Altova MobileTogether Designer

Terminology Q&A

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How does the MobileTogether system work?


In MobileTogether Designer, you create MobileTogether Design files (MTD files), which have the file extension .mtd.

These files are deployed to a MobileTogether Server, from where they are served to the mobile client device as MobileTogether solutions.

The data files that are used to populate the design template/s in the MTD file may reside at their original locations or can be deployed to MobileTogether Server together with the MTD file.

On the mobile client, the end user can view reports presented in a layout that is defined in the MTD file. End users can also use the MobileTogether solutions on their mobile client devices to update data files at their server locations.


What's in an MTD file and in a MobileTogether project?


An MTD file is a native MobileTogether Designer document.

Each MTD file contains one MobileTogether project.

A MobileTogether project consists of one or more pages. A page is what the end user sees on the mobile client device.

If there is more than one page in the MTD file, then these pages are connected to one another in a simple sequence, with the first page leading to the next, and so on, till the last page is reached.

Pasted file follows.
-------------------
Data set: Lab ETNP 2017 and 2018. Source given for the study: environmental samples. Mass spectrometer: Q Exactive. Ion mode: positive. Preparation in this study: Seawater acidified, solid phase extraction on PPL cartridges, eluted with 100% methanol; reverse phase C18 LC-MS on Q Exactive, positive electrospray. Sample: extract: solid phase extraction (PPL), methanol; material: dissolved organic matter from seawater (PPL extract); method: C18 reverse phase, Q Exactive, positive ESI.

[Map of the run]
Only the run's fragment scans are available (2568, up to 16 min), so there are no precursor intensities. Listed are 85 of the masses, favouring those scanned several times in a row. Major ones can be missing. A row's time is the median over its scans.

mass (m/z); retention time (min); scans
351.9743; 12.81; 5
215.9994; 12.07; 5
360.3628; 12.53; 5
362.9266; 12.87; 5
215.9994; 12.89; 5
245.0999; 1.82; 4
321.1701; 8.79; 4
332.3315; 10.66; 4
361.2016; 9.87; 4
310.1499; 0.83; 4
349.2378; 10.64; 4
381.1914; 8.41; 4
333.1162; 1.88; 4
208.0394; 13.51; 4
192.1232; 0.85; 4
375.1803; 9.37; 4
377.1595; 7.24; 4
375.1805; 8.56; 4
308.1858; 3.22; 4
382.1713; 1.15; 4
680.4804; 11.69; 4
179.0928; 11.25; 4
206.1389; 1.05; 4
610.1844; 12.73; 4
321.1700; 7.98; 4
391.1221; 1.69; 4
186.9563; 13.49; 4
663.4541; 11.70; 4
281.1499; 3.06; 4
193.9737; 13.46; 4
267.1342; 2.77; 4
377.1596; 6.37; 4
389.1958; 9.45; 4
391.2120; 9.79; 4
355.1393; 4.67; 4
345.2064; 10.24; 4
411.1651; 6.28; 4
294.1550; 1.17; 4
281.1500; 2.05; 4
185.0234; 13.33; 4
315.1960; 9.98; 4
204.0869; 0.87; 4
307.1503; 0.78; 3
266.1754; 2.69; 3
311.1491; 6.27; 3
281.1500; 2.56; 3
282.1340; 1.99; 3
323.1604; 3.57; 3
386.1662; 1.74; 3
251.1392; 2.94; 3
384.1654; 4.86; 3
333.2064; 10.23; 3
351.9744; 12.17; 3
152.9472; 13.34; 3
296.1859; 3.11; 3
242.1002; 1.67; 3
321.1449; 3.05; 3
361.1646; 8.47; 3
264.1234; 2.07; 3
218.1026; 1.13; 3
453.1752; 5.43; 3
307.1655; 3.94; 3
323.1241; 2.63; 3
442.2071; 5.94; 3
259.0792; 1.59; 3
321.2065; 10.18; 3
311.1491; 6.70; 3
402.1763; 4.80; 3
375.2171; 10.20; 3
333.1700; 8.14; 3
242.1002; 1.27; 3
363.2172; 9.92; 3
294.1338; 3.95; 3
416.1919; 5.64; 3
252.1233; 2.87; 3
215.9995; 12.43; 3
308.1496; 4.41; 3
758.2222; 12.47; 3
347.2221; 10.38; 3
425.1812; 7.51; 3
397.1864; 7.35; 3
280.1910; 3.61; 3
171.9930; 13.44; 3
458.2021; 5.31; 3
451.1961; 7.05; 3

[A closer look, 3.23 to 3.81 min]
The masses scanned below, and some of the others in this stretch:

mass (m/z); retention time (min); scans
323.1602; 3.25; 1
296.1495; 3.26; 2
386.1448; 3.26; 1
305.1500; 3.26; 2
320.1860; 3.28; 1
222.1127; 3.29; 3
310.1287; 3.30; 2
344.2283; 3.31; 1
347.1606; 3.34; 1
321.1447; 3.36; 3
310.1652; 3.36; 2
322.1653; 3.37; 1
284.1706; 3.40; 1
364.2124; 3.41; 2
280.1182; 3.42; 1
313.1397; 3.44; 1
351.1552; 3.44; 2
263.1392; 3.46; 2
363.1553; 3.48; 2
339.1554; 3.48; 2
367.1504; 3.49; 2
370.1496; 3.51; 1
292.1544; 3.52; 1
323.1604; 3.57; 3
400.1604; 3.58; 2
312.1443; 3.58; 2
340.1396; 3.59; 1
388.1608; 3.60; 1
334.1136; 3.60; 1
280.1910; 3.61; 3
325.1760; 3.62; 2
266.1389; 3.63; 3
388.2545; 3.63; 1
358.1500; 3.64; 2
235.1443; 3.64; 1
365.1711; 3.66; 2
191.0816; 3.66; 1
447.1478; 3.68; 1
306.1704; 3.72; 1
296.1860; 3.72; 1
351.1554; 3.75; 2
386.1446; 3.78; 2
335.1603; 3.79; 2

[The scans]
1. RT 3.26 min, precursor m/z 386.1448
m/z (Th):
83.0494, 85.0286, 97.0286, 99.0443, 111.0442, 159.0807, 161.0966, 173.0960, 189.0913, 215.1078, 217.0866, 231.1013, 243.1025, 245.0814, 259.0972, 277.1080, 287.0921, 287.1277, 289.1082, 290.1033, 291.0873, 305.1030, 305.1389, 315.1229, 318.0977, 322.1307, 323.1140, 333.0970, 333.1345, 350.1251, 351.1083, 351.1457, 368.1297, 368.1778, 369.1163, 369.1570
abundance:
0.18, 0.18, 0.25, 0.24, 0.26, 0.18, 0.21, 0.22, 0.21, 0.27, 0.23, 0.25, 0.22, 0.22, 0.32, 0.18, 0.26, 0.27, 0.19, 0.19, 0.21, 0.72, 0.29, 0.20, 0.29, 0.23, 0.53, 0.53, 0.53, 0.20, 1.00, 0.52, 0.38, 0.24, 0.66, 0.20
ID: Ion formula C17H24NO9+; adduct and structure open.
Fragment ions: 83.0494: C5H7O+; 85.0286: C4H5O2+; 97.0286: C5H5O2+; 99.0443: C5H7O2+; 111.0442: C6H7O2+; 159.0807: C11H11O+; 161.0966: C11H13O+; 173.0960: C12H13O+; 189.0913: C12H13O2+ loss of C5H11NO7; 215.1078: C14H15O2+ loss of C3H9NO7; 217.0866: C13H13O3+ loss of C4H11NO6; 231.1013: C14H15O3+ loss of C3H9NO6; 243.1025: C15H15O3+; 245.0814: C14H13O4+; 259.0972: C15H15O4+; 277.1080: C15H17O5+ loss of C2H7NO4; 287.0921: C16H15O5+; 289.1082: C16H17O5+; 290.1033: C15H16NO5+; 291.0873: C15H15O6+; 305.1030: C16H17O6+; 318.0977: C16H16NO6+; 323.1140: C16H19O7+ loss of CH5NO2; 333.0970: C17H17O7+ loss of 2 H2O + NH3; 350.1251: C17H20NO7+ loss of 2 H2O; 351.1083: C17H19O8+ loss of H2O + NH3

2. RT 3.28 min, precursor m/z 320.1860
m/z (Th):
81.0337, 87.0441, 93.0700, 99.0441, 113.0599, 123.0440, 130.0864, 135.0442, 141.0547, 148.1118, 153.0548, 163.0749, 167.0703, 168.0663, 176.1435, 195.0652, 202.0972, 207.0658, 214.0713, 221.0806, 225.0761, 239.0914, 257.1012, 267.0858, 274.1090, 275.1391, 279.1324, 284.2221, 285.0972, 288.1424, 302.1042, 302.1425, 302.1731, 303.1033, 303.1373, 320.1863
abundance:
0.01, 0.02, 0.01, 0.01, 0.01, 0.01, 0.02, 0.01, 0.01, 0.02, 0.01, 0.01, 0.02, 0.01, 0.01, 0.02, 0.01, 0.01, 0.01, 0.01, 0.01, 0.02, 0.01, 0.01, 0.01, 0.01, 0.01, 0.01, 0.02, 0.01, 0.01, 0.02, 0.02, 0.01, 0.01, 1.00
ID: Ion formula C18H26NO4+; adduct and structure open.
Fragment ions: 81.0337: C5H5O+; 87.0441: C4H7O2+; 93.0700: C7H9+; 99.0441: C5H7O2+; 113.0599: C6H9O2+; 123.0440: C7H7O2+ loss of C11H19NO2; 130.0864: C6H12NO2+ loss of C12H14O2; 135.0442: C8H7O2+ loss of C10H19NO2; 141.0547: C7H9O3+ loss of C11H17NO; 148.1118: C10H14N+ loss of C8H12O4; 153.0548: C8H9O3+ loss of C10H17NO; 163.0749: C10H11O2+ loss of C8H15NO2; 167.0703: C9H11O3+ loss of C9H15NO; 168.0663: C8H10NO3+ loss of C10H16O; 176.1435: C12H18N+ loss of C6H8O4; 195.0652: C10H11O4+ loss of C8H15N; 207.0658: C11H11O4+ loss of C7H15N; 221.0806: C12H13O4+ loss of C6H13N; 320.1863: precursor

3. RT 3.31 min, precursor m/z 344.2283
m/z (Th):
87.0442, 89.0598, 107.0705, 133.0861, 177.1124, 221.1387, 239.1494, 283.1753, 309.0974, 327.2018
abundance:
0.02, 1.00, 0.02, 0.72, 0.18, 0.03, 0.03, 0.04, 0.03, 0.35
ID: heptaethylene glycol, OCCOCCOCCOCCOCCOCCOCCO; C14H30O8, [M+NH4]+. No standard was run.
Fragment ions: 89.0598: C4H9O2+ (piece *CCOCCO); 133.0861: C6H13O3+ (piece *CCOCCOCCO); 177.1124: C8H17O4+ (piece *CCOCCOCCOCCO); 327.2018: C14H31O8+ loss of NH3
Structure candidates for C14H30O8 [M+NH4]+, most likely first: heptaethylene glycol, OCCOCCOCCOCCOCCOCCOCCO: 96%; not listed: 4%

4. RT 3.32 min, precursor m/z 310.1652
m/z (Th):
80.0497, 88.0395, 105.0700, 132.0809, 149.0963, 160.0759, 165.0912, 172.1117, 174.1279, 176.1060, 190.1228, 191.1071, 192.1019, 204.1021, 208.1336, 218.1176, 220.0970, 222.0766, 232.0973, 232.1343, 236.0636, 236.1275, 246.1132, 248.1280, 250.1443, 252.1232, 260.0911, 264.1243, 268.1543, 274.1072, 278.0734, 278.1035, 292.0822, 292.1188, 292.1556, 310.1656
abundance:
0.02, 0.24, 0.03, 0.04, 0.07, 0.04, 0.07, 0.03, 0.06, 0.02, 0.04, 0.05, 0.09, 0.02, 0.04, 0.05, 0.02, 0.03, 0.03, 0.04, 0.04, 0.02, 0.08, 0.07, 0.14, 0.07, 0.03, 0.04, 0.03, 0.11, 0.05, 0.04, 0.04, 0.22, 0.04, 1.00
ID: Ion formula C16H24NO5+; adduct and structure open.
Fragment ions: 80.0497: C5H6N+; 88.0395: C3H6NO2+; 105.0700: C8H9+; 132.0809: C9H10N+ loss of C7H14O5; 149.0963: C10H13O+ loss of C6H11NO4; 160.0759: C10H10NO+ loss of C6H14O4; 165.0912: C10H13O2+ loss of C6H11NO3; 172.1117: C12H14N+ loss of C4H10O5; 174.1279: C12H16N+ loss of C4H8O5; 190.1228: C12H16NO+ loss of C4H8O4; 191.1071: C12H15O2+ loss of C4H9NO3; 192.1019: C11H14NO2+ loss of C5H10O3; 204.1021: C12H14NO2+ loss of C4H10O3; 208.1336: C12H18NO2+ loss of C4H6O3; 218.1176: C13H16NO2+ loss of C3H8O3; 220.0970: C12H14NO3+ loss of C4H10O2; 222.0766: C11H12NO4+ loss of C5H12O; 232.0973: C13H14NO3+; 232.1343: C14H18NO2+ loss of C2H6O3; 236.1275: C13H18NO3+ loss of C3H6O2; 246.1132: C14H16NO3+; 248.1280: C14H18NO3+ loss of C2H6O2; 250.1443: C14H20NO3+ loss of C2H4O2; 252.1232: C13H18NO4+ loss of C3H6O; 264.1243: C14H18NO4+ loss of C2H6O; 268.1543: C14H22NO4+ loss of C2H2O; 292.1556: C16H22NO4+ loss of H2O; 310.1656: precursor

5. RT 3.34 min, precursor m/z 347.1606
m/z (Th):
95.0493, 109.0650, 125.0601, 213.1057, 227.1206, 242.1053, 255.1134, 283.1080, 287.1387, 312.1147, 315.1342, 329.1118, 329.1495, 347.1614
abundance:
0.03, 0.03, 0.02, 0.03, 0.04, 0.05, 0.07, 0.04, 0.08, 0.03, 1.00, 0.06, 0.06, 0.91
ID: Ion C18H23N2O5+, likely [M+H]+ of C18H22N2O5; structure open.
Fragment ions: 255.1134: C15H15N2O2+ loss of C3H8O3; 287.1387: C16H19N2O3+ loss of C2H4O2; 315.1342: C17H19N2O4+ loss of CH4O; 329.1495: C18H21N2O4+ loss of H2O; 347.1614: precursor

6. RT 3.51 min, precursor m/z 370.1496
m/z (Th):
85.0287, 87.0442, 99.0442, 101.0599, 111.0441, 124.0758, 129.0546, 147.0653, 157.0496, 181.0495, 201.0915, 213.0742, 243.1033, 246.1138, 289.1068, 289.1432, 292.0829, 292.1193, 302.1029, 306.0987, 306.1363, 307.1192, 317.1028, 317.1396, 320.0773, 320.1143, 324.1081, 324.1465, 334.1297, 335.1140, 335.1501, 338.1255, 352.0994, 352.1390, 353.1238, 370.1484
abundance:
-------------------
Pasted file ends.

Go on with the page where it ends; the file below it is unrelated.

Sub-pages can also be defined, and these can be accessed from within main pages with the GoToSubpage action.


What does a page consist of?


A page consists of page controls (also called 'controls' for short), formatted for viewing on the mobile client device and set up for user-interaction.

Each control has different properties. These properties define associated content, formatting, and action/s to perform when an event of a control (control event, for short) is triggered.

For each page, a set of page sources can be defined in the Page Sources Pane of that page.

The content associated with a control can come from one (or more) of these page sources. Such data is accessed using the XPath/XQuery language.

Via its controls, therefore, a page presents data to the end user and can accept modifications to its data sources.


What are the different kinds of events and actions in a design?


Control events and their actions: Each control on a page can have events that trigger actions you can specify. For example, the combo box control has the OnFinishEditing event, which occurs when an item from the dropdown list of the combo box is selected. This event can be defined by you to trigger a desired action, such as changing data as a result of the combo box selection.

Page events and their actions: The page itself (as a single entity) can be associated with events that trigger actions. For example, OnPageLoad is a page event. This event can be defined by you to trigger a desired action, such as loading data into the page from a certain data file.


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